Ljubljana – Slovenia, which has initiated the declaration of World Bee Day, is a pioneer in honeybee tourism or apitourism. It is also considered the cradle of apitherapy – a form of therapy that uses honey bee products and aromas from the beehive to help cure respiratory and other diseases.
Apitourism is a growing worldwide culture for bee-seeking travelers and is becoming a niche travel trend. Slovenia started actively developing it after hosting the world beekeeping congress Apimondia in 2003.
The congress brought to Slovenia more than 3,000 beekeepers from all continents and when they returned home, they spread the word about the hospitality of Slovenian beekeepers and the beauty of the land; beekeepers from across Europe continue to visit the country every year, beekeeping expert Franc Šivic says in the monograph No Bees No Life.
With a strong underlying culture that encourages respect for nature and raises awareness of environmental issues, apitourism is also in line with Slovenia’s strategy of sustainable tourism and its slogan “Green. Active. Healthy.” “Honeybee tourism is undoubtedly a tourism product that represents Slovenia in the most authentic way as a country of extraordinary natural advantages,” the Slovenian Tourism Board (STO) told the STA. Apitourism is mainly promoted by the Slovenian Beekeepers’ Association and the Aritours travel agency. They are the only ones in the world certifying apitourism providers, of which there are currently 35 in the country.
An “Apitour” in Slovenia includes honey trails, tasting of honey products and honey-based culinary treats, and attendance at workshops and beekeeping classes. Visitors can also tour Slovenia’s unique bee houses, which are distinguished by colorful hive fronts. This summer, cycling honey tours with electric bicycles will be organized by the Sava Hotels Bled, which will include a stop at the Beekeeping Museum in Radovljica. Those in for a less physically demanding tour will be able to opt for hop-on-hop-off bus tours.
An important service provided as part of apitourism is apitherapy, which uses honey bee products including honey, pollen, propolis, royal jelly and bee venom for medical purposes. Visitors are invited to enter a bee house and listen to the relaxing buzzing of the bees while inhaling the aromas from the beehive. Some apitourism providers and spas also offer honey-based massages, honey and milk baths and beeswax thermotherapy.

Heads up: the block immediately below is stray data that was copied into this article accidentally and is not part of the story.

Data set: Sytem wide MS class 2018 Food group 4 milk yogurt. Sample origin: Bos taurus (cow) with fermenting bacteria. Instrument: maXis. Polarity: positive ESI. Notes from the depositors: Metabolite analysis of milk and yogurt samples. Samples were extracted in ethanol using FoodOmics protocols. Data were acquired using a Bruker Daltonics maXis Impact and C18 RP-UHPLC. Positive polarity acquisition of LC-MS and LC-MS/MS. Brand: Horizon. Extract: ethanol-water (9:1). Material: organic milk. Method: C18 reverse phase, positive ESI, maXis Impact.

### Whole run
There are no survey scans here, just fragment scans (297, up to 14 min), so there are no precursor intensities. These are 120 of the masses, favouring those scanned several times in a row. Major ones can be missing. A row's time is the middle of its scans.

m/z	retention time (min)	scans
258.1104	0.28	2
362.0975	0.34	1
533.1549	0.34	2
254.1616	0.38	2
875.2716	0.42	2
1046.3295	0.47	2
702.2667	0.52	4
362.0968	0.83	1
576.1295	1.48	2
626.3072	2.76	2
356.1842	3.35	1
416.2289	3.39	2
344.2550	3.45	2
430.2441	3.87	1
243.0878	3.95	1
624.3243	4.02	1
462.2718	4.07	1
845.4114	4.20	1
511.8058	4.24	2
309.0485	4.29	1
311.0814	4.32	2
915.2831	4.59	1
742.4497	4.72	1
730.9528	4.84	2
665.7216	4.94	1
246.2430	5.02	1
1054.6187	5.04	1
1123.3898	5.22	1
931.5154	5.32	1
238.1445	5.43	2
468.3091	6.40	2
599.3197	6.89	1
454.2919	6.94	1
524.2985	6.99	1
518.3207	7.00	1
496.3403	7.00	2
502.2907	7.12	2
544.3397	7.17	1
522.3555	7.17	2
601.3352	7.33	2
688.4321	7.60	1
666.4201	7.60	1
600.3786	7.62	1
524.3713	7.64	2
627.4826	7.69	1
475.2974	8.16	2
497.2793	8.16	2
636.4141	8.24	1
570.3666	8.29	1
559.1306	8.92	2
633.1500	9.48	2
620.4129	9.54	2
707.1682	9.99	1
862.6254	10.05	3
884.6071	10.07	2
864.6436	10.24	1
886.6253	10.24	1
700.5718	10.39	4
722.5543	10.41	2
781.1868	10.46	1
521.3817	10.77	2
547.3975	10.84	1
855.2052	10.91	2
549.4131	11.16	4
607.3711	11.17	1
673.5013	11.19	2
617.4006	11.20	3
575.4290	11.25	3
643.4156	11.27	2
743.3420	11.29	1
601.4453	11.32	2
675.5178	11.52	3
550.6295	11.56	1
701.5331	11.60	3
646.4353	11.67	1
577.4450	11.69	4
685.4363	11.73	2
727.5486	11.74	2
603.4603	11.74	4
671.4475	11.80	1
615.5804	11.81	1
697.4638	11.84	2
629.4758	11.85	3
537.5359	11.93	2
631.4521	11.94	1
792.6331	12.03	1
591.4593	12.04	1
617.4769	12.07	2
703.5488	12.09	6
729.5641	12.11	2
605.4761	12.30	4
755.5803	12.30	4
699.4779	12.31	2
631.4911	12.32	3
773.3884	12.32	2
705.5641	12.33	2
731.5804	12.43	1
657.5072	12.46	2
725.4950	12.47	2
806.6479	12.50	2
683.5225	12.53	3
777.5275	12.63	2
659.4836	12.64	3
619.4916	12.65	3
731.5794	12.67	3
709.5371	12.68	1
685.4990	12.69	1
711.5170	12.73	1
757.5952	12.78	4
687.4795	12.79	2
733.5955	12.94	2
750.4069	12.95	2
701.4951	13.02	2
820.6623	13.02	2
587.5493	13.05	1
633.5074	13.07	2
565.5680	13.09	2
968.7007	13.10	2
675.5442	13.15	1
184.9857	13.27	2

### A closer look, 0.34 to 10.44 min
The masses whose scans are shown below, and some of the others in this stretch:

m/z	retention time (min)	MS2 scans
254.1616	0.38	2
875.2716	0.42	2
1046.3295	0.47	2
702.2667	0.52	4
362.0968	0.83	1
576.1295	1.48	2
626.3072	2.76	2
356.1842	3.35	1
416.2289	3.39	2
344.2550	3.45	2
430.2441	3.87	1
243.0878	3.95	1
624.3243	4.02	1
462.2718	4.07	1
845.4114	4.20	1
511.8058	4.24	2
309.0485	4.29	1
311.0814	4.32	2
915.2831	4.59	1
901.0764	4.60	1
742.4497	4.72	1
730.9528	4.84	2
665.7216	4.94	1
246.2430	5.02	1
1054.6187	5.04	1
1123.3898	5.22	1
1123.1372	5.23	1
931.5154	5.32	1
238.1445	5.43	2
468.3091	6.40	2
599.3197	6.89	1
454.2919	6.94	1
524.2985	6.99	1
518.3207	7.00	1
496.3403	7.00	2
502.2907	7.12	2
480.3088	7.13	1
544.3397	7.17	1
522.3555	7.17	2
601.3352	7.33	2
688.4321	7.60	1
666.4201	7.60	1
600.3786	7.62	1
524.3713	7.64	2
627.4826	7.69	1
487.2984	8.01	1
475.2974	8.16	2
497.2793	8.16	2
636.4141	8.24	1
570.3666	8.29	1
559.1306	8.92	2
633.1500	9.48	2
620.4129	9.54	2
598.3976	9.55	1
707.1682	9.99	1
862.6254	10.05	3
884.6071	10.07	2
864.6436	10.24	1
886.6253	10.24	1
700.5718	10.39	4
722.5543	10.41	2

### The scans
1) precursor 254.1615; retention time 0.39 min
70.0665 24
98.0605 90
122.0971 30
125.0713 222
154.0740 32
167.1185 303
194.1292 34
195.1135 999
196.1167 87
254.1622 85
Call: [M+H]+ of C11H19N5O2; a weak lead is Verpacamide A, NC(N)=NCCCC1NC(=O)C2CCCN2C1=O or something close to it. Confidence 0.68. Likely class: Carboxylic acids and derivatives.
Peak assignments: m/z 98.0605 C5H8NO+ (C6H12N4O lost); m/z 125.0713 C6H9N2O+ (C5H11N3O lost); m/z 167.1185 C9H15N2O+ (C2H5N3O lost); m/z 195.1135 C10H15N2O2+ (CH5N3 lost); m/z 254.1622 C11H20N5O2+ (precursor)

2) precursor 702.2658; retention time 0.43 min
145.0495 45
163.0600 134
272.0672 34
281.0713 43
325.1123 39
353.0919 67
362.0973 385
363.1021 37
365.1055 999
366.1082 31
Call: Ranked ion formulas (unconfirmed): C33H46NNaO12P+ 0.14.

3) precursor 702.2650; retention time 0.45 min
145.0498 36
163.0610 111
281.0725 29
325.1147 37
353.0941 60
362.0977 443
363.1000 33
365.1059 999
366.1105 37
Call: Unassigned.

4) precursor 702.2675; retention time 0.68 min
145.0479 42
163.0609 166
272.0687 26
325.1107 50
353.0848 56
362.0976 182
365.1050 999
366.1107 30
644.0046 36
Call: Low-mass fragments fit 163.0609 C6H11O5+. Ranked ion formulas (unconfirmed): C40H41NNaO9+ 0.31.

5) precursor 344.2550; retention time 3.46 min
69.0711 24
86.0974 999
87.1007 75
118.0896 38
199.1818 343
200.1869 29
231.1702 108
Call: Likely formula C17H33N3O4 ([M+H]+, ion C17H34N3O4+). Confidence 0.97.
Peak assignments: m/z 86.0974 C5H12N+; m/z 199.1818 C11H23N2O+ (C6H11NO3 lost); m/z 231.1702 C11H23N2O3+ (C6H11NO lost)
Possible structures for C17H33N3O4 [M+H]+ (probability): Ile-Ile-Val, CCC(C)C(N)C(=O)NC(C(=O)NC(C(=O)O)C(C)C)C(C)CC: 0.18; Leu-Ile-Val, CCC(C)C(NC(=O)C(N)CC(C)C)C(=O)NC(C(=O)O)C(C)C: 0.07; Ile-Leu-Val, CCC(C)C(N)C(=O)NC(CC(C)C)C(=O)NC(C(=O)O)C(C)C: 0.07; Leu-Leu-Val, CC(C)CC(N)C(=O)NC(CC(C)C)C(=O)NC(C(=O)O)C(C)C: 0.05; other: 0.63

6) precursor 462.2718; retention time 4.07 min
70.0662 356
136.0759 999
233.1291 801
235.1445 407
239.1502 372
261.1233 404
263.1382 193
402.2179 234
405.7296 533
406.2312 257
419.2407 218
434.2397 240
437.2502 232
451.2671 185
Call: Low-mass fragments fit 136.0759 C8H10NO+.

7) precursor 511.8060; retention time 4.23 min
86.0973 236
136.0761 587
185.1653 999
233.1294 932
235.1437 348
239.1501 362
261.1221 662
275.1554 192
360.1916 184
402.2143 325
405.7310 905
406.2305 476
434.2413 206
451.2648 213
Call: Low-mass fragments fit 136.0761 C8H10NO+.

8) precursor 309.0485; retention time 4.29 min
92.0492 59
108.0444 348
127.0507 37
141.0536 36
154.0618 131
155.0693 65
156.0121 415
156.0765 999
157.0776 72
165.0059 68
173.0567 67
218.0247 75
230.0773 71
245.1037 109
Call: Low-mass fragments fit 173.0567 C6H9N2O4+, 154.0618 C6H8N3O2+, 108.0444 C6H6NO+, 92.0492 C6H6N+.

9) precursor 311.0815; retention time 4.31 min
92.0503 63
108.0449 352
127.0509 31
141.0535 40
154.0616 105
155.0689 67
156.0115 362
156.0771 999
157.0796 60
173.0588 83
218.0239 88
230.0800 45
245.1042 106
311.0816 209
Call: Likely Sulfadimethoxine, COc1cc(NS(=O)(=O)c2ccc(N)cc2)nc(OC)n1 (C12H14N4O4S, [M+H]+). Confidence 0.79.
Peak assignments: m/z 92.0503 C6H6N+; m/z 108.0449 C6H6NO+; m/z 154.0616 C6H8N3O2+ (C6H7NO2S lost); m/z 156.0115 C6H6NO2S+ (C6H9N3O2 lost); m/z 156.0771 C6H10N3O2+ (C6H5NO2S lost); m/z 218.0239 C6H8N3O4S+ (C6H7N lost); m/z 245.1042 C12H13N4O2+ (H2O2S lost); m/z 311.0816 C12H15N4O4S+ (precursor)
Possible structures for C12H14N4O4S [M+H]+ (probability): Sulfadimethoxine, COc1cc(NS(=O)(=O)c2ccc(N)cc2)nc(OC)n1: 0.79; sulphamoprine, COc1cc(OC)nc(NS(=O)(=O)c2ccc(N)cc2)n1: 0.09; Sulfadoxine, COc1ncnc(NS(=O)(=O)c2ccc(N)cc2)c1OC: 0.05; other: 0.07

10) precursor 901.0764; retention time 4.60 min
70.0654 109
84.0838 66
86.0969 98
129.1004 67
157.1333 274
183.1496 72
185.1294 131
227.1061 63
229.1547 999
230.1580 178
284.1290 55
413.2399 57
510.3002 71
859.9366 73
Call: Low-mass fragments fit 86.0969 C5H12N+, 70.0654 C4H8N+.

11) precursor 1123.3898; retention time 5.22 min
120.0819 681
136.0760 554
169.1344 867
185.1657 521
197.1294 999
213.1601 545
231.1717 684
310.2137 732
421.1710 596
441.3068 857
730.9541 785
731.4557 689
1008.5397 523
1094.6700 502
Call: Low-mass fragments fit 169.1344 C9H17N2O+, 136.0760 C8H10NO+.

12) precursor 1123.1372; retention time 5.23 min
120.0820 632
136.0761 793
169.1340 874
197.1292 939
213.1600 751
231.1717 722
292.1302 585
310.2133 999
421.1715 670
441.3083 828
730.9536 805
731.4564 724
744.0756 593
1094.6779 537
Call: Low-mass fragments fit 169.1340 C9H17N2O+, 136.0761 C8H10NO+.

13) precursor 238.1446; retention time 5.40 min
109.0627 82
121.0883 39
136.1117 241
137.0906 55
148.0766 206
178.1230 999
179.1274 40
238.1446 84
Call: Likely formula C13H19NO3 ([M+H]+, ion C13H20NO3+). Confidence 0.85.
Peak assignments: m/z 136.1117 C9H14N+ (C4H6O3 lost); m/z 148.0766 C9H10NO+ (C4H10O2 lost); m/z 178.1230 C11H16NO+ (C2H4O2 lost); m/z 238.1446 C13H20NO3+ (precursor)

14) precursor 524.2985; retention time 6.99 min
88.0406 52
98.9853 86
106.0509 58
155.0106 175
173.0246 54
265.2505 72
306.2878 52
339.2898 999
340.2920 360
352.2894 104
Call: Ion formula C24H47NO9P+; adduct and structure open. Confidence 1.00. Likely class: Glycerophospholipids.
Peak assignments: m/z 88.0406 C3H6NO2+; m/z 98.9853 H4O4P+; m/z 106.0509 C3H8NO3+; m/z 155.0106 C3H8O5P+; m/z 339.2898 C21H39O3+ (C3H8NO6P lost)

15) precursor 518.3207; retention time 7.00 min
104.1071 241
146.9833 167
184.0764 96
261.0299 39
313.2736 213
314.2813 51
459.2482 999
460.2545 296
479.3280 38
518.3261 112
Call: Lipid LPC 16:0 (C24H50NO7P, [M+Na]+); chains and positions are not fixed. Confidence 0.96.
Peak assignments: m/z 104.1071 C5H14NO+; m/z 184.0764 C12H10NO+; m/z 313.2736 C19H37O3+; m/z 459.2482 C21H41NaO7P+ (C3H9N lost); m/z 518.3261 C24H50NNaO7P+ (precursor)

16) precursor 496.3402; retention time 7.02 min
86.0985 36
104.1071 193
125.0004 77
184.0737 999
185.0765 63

The Terme Portorož spa at the coast, for example, uses honey in its saunas and offers a honey peeling, while Terme Paradiso in the south-east will open Slovenia’s first Honey Paradise Glamping Resort this autumn. Sava Hotels & Resorts will offer special honey-based experiences this weekend to mark the first World Bee Day. Several other spas plan to build on Slovenia’s primacy in beekeeping in the future. International experts meet to discuss new findings in apitherapy every two years at a congress of the Slovenian Apitherapeutic Association. The fourth congress was held in Piran last May.
Slovenia also boasts the “father of apitherapy”. Filip Terč (1844-1017), a doctor from Maribor, earned the title with his articles in the Austrian medical journals about the use of bee venom for the treatment of rheumatism. His birthday, 30 March, was declared World Apitherapy Day by the International Federation of Beekeepers’ Associations, Apimondia.
The first company to start developing honeybee-based products in Slovenia was Ljubljana’s Medex, which in 1966 opened a lab dubbed Apicentre to develop new products based on honey, pollen, propolis, royal jelly and bee venom in what was one of the first such laboratories in Europe.
Medex also organized the first international apitherapy congress under the auspices of Apimonida in 1978.